Here is My Question:
I'm a 70 y.o. female, diagnosed with MS in my 40's. Avonex stopped d/t side effects. Amazing response to Tysabri but became JC positive so switched to Copaxone. Anaphylaxis so started Aubagio. Dropped WBC and lymphocytes so stopped. Decided no more DMT. IgG also low so started IVIG with improvement of various issues Now on IVIG every 5 weeks and maintaining. I need to get a Shingrix shot but am concerned about interaction with IVIG. This is from the CDC site: "Patients who have quantitative B-cell deficiencies and are receiving immunoglobulin therapy should not receive either non-live or live vaccines while receiving the immunoglobulin therapy because of concerns about effectiveness of the vaccines". They also state in another place to wait between the two drugs, I think it was six months but can't find that source. I know I need the Shingrix, I just don't want to decrease its effect by dosing it incorrectly. The MD's all say it doesn't matter but that doesn't seem to be true. Does anyone on this site know ?
The issue you raise concerns the effectiveness of vaccination in the setting of therapy induced immune depletion or immune modulation. This is difficult to predict based on cell counts and impossible to measure when one is receiving immunoglobulin infusions. Let me explain.
Vaccination generates both T cell and B cell immune memory, but we usually only measure the humoral immune response to the vaccine. Humoral immunity is referring to the measurement of antibodies that detect some component of the virus used in the vaccination. People who have received B cell depleting therapies (e.g., rituximab, ocrelizumab etc.) often have blunted, resting state immunoglobulin levels against the virus when tests are done to determine if they have adequate immunity post vaccination.
These tests do not measure the cell mediated immunity (T cell responses) that is critical for eradicating intracellular viruses during infection, nor do they measure the prompt ability of your body to mount an antibody response following virus exposure. This later ability is achieved by long lived memory B cells and plasma cells.
Immunoglobulin therapy has complicated effects, but for the purposes of this discussion, this therapy will make it difficult to detect your own antibodies (which are also immunoglobulins) produced by vaccination.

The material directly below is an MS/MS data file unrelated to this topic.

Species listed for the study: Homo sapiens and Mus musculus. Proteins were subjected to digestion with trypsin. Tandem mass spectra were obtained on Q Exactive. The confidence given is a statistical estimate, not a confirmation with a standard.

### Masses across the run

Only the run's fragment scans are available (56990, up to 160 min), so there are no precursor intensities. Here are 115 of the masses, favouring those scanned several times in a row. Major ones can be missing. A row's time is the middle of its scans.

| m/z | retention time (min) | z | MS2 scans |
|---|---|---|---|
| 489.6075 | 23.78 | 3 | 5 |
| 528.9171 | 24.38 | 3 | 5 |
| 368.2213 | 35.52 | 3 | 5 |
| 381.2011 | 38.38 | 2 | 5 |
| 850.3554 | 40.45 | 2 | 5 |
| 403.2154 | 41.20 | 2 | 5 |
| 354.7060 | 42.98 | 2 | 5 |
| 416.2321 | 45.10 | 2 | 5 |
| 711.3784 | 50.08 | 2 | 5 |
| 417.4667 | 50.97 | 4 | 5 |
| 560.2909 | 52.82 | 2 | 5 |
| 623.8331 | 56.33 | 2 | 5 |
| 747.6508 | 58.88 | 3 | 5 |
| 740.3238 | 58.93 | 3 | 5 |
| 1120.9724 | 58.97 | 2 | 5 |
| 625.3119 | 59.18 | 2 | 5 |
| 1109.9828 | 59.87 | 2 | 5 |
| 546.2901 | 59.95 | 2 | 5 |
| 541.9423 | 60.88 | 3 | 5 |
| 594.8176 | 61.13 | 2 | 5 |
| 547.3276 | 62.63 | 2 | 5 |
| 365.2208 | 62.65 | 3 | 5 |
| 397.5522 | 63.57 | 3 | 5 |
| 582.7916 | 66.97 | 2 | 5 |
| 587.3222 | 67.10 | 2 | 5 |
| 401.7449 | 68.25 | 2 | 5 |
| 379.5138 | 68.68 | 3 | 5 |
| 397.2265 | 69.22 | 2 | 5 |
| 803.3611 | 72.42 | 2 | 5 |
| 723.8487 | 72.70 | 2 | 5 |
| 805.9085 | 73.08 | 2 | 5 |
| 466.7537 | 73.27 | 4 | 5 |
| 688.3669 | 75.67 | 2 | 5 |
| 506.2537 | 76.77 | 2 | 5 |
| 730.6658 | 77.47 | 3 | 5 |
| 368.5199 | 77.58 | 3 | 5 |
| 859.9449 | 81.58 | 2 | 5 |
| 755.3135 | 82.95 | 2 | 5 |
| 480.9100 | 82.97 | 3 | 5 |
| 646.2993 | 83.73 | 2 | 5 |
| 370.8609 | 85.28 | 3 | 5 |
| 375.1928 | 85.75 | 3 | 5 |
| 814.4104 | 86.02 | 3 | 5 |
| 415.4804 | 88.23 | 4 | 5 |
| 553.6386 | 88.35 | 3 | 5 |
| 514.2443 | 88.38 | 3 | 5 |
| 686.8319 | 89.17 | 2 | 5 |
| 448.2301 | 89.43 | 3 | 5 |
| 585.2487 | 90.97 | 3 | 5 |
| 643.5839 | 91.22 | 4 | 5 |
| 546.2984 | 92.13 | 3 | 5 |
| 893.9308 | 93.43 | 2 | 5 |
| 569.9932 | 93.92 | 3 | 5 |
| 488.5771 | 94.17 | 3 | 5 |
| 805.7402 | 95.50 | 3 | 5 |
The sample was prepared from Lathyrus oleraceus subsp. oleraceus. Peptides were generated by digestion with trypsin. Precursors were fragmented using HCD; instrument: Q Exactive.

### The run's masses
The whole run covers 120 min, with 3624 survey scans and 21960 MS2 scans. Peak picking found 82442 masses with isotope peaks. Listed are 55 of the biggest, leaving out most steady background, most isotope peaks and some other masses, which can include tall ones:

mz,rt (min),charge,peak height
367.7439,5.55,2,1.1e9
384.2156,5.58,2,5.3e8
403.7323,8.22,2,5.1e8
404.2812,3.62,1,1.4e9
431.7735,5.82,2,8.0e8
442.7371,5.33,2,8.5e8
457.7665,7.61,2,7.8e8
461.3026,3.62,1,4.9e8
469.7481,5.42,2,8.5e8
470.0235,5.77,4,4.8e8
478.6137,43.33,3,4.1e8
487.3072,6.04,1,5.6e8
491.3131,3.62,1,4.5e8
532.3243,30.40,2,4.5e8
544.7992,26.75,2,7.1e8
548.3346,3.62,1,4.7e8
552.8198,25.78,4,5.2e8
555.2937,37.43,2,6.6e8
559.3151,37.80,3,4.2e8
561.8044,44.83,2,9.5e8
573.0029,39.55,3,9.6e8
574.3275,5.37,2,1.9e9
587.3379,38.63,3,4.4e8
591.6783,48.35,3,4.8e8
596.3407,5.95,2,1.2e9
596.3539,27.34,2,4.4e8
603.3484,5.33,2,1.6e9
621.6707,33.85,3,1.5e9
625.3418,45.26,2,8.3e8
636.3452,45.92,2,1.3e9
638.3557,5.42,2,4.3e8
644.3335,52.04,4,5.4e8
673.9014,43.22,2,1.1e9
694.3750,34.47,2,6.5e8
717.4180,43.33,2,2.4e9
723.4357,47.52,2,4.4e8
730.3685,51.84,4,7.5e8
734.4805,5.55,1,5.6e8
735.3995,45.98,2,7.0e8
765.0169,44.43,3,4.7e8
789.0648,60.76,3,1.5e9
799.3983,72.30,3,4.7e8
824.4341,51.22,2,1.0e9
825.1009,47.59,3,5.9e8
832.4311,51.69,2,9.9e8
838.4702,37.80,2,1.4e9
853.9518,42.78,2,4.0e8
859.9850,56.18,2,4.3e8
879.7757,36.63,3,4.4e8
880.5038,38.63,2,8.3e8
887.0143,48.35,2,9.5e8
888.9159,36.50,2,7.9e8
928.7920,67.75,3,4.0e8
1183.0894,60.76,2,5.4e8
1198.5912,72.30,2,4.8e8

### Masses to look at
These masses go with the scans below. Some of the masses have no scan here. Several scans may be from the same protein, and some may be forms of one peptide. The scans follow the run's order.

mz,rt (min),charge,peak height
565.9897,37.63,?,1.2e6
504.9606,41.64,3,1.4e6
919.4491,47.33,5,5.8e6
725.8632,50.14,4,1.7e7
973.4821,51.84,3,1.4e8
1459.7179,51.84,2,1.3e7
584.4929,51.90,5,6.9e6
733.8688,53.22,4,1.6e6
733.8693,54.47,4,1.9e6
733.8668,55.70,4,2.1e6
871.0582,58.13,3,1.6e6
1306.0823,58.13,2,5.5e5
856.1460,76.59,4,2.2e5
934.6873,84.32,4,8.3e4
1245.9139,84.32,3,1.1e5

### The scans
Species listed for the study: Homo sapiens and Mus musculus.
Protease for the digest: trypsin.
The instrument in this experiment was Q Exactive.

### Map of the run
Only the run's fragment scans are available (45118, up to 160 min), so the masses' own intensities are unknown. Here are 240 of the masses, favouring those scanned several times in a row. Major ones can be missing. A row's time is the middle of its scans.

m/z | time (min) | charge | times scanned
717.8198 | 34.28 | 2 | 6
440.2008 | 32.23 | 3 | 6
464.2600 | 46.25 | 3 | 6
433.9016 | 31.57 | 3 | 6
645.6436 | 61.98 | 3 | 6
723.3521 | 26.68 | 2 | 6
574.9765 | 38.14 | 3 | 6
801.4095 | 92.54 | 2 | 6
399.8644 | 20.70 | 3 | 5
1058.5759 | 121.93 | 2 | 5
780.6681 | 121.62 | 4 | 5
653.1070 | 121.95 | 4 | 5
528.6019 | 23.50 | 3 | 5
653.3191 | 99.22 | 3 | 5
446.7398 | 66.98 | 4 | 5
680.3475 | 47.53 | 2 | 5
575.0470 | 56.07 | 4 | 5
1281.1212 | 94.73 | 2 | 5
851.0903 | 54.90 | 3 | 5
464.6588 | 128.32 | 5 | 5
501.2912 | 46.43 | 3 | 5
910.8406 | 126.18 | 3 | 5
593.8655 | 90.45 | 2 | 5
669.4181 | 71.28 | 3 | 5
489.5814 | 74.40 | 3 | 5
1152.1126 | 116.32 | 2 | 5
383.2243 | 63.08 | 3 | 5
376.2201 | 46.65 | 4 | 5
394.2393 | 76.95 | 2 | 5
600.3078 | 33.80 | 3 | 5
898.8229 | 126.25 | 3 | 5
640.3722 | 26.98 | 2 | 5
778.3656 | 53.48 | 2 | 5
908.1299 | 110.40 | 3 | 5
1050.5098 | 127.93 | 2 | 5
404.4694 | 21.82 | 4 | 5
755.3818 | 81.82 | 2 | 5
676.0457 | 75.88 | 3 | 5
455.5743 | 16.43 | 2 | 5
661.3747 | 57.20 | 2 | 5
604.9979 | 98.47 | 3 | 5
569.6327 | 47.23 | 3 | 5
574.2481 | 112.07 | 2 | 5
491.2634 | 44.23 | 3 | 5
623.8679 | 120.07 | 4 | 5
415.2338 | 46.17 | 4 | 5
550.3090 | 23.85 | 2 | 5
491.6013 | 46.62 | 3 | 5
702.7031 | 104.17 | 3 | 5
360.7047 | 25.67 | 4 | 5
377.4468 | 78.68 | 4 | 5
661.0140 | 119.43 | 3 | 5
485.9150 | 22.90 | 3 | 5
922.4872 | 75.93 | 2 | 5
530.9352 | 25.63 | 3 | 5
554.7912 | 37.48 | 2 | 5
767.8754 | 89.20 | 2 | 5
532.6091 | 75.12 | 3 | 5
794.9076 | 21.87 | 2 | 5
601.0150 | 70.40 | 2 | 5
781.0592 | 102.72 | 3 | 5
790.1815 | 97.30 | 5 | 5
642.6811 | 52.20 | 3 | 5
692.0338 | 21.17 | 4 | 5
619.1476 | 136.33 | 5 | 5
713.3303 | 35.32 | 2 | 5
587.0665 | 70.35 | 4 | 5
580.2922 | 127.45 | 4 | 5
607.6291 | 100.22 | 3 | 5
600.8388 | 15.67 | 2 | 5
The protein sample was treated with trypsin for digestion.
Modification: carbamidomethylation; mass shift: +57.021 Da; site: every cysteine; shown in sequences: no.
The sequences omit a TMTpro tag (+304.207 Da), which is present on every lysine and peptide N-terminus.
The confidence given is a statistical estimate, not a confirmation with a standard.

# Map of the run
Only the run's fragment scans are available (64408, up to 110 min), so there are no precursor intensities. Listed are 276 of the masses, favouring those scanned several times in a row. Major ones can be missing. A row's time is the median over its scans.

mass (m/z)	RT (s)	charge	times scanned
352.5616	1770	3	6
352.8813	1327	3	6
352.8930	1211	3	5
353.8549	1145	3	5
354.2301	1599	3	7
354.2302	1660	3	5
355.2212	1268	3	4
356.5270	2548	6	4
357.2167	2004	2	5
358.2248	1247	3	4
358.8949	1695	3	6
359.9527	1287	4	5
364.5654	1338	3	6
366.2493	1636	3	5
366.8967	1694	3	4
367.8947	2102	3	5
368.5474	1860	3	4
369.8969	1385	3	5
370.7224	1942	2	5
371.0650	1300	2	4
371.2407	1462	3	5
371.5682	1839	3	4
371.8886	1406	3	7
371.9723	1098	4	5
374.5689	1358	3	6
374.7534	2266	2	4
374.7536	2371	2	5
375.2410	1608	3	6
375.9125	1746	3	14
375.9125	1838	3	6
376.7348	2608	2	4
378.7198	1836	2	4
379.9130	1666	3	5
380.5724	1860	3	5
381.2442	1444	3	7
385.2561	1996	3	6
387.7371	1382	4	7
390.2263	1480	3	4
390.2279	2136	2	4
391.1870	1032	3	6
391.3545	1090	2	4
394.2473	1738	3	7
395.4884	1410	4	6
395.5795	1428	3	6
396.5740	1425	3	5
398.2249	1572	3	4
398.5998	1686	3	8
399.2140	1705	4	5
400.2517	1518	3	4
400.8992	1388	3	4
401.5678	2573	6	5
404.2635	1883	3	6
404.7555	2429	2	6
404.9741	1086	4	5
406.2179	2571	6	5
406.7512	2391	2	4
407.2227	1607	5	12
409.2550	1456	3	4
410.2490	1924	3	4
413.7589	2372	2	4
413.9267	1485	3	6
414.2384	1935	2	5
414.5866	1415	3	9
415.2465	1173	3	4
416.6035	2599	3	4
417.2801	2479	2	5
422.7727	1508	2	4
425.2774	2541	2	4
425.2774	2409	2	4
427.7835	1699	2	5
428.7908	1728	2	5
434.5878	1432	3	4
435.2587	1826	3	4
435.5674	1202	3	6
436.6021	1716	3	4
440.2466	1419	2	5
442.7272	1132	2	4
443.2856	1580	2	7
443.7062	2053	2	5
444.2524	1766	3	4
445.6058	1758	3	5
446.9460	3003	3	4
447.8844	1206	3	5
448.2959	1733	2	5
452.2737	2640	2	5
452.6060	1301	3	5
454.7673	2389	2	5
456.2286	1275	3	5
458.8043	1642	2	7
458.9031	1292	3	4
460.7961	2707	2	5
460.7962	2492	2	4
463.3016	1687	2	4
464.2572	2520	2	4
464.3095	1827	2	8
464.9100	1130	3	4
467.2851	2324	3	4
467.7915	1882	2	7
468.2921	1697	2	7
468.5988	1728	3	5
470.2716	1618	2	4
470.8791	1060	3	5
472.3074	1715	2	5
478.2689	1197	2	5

Because of these difficulties we use approximations to determine when to get vaccines when receiving these therapies for MS or another condition.
In the case of B cell depleting therapies, you definitely want to wait until the therapy is out of your system before getting vaccinated. In the case of Ocrelizumab and the rest of the high dose infusions that deplete B cells, this means waiting at least 3 months to get vaccinated after an infusion. Some argue to wait 6 months after an infusion to allow for some repletion of naive B cells. Clearly the longer you wait, the better the chance for an improved immune response with vaccination, but this must be balanced against the need for seasonal or yearly vaccine protection.
You could see a doctor who specializes in allergy and immunology to determine your vaccination response to make sure you have protection. While it is harder to detect T cell responses to a vaccine because of the lack of commercial assays, you can determine if your body is able to mount a prompt antibody response post vaccination by simply giving a booster injection. People with good primary immunity will quickly generate a lot of detectable antibodies after a booster, whereas this response is delayed in people who have not generated immunity.
I hope this helps.
Revere P (Rip) Kinkel, MDProfessor of Neurosciences
Director of the Multiple Sclerosis Program
University of California San Diego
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